SAN FRANCISCO — In 2005, a Facebook executive hired artist David Choe to paint murals on the walls of the company's first offices in Palo Alto, Calif. For his efforts, Choe was offered a choice: cash in the "thousands of dollars," according to several people who know Choe, or stock then worth about the same.
Choe, who has said that at the time that he thought the idea of Facebook was "ridiculous and pointless," nevertheless took the stock.
On Wednesday, Facebook's announcement that it would go public at a valuation of $100 billion, put a bottom line on Choe's choice. His stock will be worth roughly $200 million.
Choe, who once led a rough life including run-ins with the law, is wealthy even without the Facebook offering. Now a very successful artist with gallery shows and pieces exhibited in major museums, Choe declined requests to be interviewed for this story; he said he wanted to maintain his privacy. He has, however, published an obscenity-strewn book of his art, David Choe, which includes images of the multimillion-dollar murals at Facebook.
Choe's story is just one example of how Facebook's public offering will mint a lot of billionaires and millionaires.
Some are well known, like Mark Zuckerberg, the company's co-founder, but many others are not household names. Zuckerberg, 27, has 533.8 million shares, worth $28.4 billion based on a company valuation of $100 billion. He owns 28.4 percent of the company outright and he controls 57 percent of the voting rights.
Facebook's first outside investor, Peter Thiel, the billionaire contrarian, led a $500,000 investment in Facebook in late 2004. He has 44.7 million shares that could be worth more than $2 billion. Sheryl Sandberg, the company's chief operating officer, holds 1.9 million shares, about 0.1 percent of the company. But she may ultimately collect 38.1 million additional shares, according to the filing, making her one of the richest in a tiny club of Silicon Valley women who are billionaires.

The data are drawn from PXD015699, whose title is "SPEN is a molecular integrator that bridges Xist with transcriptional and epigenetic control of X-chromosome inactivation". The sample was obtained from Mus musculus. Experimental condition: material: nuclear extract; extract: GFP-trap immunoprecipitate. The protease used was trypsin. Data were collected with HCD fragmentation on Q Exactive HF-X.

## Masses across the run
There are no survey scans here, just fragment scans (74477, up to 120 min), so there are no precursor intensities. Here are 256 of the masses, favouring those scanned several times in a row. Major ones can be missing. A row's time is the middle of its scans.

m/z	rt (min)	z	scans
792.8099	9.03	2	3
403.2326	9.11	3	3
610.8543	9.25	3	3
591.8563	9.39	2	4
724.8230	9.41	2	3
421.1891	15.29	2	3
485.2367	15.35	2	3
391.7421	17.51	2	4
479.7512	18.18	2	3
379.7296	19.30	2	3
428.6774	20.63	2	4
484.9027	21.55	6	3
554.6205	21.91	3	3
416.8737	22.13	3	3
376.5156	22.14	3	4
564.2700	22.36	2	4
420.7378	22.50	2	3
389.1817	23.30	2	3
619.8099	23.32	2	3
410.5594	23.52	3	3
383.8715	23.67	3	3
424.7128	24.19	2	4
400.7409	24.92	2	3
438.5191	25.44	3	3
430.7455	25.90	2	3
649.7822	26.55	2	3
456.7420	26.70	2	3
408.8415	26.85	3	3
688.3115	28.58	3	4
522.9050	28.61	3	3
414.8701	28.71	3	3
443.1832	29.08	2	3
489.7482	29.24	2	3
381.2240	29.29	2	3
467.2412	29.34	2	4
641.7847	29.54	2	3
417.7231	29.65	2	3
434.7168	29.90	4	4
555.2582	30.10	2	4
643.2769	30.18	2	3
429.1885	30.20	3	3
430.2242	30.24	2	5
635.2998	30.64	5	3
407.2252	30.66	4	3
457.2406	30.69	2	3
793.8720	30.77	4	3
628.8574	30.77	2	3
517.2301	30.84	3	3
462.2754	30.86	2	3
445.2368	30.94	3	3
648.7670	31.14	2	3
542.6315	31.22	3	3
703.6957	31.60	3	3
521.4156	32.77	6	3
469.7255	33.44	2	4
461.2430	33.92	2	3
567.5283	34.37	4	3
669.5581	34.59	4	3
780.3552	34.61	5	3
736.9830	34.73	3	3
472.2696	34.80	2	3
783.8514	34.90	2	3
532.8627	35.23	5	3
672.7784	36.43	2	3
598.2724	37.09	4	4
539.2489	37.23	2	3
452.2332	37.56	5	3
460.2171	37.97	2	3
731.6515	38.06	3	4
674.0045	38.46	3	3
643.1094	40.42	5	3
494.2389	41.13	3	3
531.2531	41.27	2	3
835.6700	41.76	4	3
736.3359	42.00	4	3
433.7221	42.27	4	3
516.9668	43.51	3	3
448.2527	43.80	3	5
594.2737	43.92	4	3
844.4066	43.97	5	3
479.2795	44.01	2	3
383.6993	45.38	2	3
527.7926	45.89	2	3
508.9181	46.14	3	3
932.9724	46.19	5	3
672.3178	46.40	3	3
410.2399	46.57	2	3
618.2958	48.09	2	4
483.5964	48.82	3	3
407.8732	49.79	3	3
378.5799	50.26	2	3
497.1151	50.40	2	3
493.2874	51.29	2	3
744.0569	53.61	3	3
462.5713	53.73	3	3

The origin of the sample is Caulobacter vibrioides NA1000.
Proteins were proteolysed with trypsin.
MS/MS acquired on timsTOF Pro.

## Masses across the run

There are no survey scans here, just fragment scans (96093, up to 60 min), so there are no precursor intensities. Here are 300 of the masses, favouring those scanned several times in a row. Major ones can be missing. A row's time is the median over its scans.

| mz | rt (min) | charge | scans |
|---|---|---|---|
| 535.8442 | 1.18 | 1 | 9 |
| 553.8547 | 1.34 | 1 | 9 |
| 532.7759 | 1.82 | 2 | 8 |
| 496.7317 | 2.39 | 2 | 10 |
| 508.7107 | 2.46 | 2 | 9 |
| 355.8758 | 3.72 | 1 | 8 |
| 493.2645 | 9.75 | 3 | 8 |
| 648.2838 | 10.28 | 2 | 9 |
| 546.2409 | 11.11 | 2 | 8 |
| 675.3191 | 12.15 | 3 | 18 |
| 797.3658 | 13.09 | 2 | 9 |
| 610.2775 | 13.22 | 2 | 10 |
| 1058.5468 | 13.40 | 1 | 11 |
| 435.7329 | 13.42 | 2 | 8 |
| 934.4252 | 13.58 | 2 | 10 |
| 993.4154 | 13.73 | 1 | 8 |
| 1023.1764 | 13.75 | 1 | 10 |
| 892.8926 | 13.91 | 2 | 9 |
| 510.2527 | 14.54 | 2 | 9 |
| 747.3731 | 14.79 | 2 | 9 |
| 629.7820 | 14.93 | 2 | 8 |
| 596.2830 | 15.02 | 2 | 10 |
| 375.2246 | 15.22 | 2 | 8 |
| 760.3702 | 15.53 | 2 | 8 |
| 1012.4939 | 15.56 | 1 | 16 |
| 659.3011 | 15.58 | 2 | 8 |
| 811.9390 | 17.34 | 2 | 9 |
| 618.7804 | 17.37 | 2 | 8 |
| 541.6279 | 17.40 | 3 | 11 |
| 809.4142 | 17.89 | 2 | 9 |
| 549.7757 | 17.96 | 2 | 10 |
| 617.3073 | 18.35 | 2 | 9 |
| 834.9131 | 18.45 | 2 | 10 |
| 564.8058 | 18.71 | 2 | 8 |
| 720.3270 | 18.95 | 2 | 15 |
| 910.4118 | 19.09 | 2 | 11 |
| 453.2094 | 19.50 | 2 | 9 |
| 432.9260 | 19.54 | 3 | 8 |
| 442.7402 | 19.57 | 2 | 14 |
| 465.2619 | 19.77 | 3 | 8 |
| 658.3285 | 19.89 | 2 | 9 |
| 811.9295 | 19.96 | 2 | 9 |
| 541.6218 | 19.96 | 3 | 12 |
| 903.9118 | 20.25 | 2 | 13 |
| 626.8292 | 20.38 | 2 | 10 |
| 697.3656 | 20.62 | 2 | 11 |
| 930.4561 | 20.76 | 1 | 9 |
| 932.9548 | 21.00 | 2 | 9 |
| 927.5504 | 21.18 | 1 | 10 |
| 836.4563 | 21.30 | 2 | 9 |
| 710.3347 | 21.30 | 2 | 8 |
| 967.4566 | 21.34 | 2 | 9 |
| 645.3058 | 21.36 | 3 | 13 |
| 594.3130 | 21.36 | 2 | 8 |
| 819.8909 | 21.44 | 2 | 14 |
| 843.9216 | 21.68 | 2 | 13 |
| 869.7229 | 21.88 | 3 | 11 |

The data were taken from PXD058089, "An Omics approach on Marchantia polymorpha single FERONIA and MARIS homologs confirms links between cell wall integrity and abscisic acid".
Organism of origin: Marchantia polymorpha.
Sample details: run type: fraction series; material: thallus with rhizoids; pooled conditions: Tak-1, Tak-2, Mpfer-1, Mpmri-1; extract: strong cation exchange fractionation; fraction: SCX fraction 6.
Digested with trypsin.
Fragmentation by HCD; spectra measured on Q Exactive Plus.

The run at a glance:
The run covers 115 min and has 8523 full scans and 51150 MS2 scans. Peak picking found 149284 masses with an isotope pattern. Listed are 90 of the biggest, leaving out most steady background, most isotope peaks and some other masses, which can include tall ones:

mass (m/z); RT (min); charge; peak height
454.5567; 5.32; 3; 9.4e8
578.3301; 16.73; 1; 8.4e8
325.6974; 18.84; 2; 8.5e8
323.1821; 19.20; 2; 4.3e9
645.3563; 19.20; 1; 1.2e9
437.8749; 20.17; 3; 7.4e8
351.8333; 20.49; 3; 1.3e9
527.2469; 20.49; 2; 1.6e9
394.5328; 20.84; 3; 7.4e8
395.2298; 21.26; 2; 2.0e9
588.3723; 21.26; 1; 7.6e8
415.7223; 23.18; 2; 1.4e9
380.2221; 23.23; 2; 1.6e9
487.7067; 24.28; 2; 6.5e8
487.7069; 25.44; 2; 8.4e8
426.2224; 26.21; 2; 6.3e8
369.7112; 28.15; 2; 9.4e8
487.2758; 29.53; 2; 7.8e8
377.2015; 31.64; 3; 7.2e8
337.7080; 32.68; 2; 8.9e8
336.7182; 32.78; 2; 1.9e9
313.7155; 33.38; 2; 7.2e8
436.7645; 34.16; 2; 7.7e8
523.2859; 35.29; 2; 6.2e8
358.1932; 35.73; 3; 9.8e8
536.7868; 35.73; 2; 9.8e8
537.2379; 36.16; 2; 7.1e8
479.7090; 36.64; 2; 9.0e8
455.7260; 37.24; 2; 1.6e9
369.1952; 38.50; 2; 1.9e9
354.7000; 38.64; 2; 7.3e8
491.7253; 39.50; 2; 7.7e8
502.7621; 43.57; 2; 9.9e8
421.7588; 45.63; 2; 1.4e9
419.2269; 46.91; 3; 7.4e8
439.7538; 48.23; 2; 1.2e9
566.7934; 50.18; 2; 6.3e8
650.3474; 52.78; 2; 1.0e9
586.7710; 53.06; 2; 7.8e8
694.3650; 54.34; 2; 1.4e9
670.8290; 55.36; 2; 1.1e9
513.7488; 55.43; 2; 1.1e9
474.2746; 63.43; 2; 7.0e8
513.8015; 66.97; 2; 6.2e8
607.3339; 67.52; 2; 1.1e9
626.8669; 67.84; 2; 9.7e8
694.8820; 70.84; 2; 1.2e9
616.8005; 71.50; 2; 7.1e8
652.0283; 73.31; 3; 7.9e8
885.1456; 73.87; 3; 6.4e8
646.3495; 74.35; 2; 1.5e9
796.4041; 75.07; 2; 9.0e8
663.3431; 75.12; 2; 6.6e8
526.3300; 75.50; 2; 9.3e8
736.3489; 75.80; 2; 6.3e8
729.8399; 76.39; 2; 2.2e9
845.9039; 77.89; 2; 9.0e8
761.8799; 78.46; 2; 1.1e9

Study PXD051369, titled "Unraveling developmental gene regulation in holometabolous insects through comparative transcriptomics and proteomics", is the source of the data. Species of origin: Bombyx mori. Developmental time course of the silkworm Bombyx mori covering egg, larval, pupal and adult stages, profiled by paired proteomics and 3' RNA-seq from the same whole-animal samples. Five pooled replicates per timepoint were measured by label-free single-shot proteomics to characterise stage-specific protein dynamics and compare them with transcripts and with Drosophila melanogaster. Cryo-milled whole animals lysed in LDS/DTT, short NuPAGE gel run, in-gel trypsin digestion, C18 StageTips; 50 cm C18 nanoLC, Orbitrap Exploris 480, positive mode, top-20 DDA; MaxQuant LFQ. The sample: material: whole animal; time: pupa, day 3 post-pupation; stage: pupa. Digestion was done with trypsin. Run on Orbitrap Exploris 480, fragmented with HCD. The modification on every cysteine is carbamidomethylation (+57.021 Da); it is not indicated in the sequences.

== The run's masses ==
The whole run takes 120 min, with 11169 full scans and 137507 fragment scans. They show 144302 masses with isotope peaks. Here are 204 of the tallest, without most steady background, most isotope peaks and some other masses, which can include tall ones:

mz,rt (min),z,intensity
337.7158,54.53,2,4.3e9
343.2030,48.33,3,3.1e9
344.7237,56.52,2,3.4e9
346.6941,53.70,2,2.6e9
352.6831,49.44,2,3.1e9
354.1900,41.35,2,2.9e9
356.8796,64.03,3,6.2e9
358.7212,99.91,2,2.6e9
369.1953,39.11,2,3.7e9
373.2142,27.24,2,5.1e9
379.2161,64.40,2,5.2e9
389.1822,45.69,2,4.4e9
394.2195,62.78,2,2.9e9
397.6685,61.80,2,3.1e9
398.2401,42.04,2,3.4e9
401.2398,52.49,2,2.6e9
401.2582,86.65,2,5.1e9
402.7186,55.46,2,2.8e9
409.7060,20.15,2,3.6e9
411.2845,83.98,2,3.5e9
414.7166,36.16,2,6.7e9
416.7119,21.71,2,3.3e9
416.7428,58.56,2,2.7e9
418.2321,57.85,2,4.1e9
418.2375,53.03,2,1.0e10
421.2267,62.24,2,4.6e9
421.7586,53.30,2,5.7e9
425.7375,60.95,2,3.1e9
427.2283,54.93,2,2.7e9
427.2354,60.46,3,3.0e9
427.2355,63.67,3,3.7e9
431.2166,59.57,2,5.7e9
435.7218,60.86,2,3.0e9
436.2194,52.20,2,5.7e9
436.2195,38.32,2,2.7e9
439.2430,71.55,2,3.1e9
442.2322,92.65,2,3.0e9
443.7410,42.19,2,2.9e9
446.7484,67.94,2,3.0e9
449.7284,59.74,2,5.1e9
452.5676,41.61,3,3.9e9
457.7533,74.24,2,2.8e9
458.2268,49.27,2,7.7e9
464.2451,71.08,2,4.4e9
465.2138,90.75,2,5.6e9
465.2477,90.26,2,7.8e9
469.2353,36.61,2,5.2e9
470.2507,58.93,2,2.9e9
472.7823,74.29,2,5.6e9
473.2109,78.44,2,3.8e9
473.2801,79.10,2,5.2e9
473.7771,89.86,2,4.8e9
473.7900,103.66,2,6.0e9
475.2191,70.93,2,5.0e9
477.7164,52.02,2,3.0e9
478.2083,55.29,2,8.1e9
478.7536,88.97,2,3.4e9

In contrast to the millionaires minted by Netscape's 1995 offering and Google's in 2004, two factors distinguish Facebook's turn. For one, the projected value of Facebook, up to $100 billion, is enormous — the largest on record for an Internet company, even several times greater than Google's offering in 2004. And unlike Google's public offering, a large chunk of the wealth tied to Facebook has already been realized, thanks to the thriving secondary market and an eager pool of global investors. Even if Facebook hits only the low end of expectations for its offering, it will still yield some of the greatest returns in the history of venture capital.
"Facebook will return insane amounts of money to the early stakeholders," said Alex Gould, a technology investor and instructor at the Stanford Institute for Economic Policy Research.
It's a big winners circle. DST Global, the investment firm led by the Russian billionaire Yuri Milner, owns roughly a 7 percent stake in the company. It bought the bulk of its shares from 2009 to 2011 at valuations of $10 billion to $50 billion.
According to the company's filing, Zuckerberg's father, a New York dentist, was awarded 2 million shares of stock "in satisfaction of funds provided for our initial working capital." Dustin Moskovitz, Zuckerberg's college roommate, a fellow Harvard dropout and company co-founder, holds 133.8 million shares.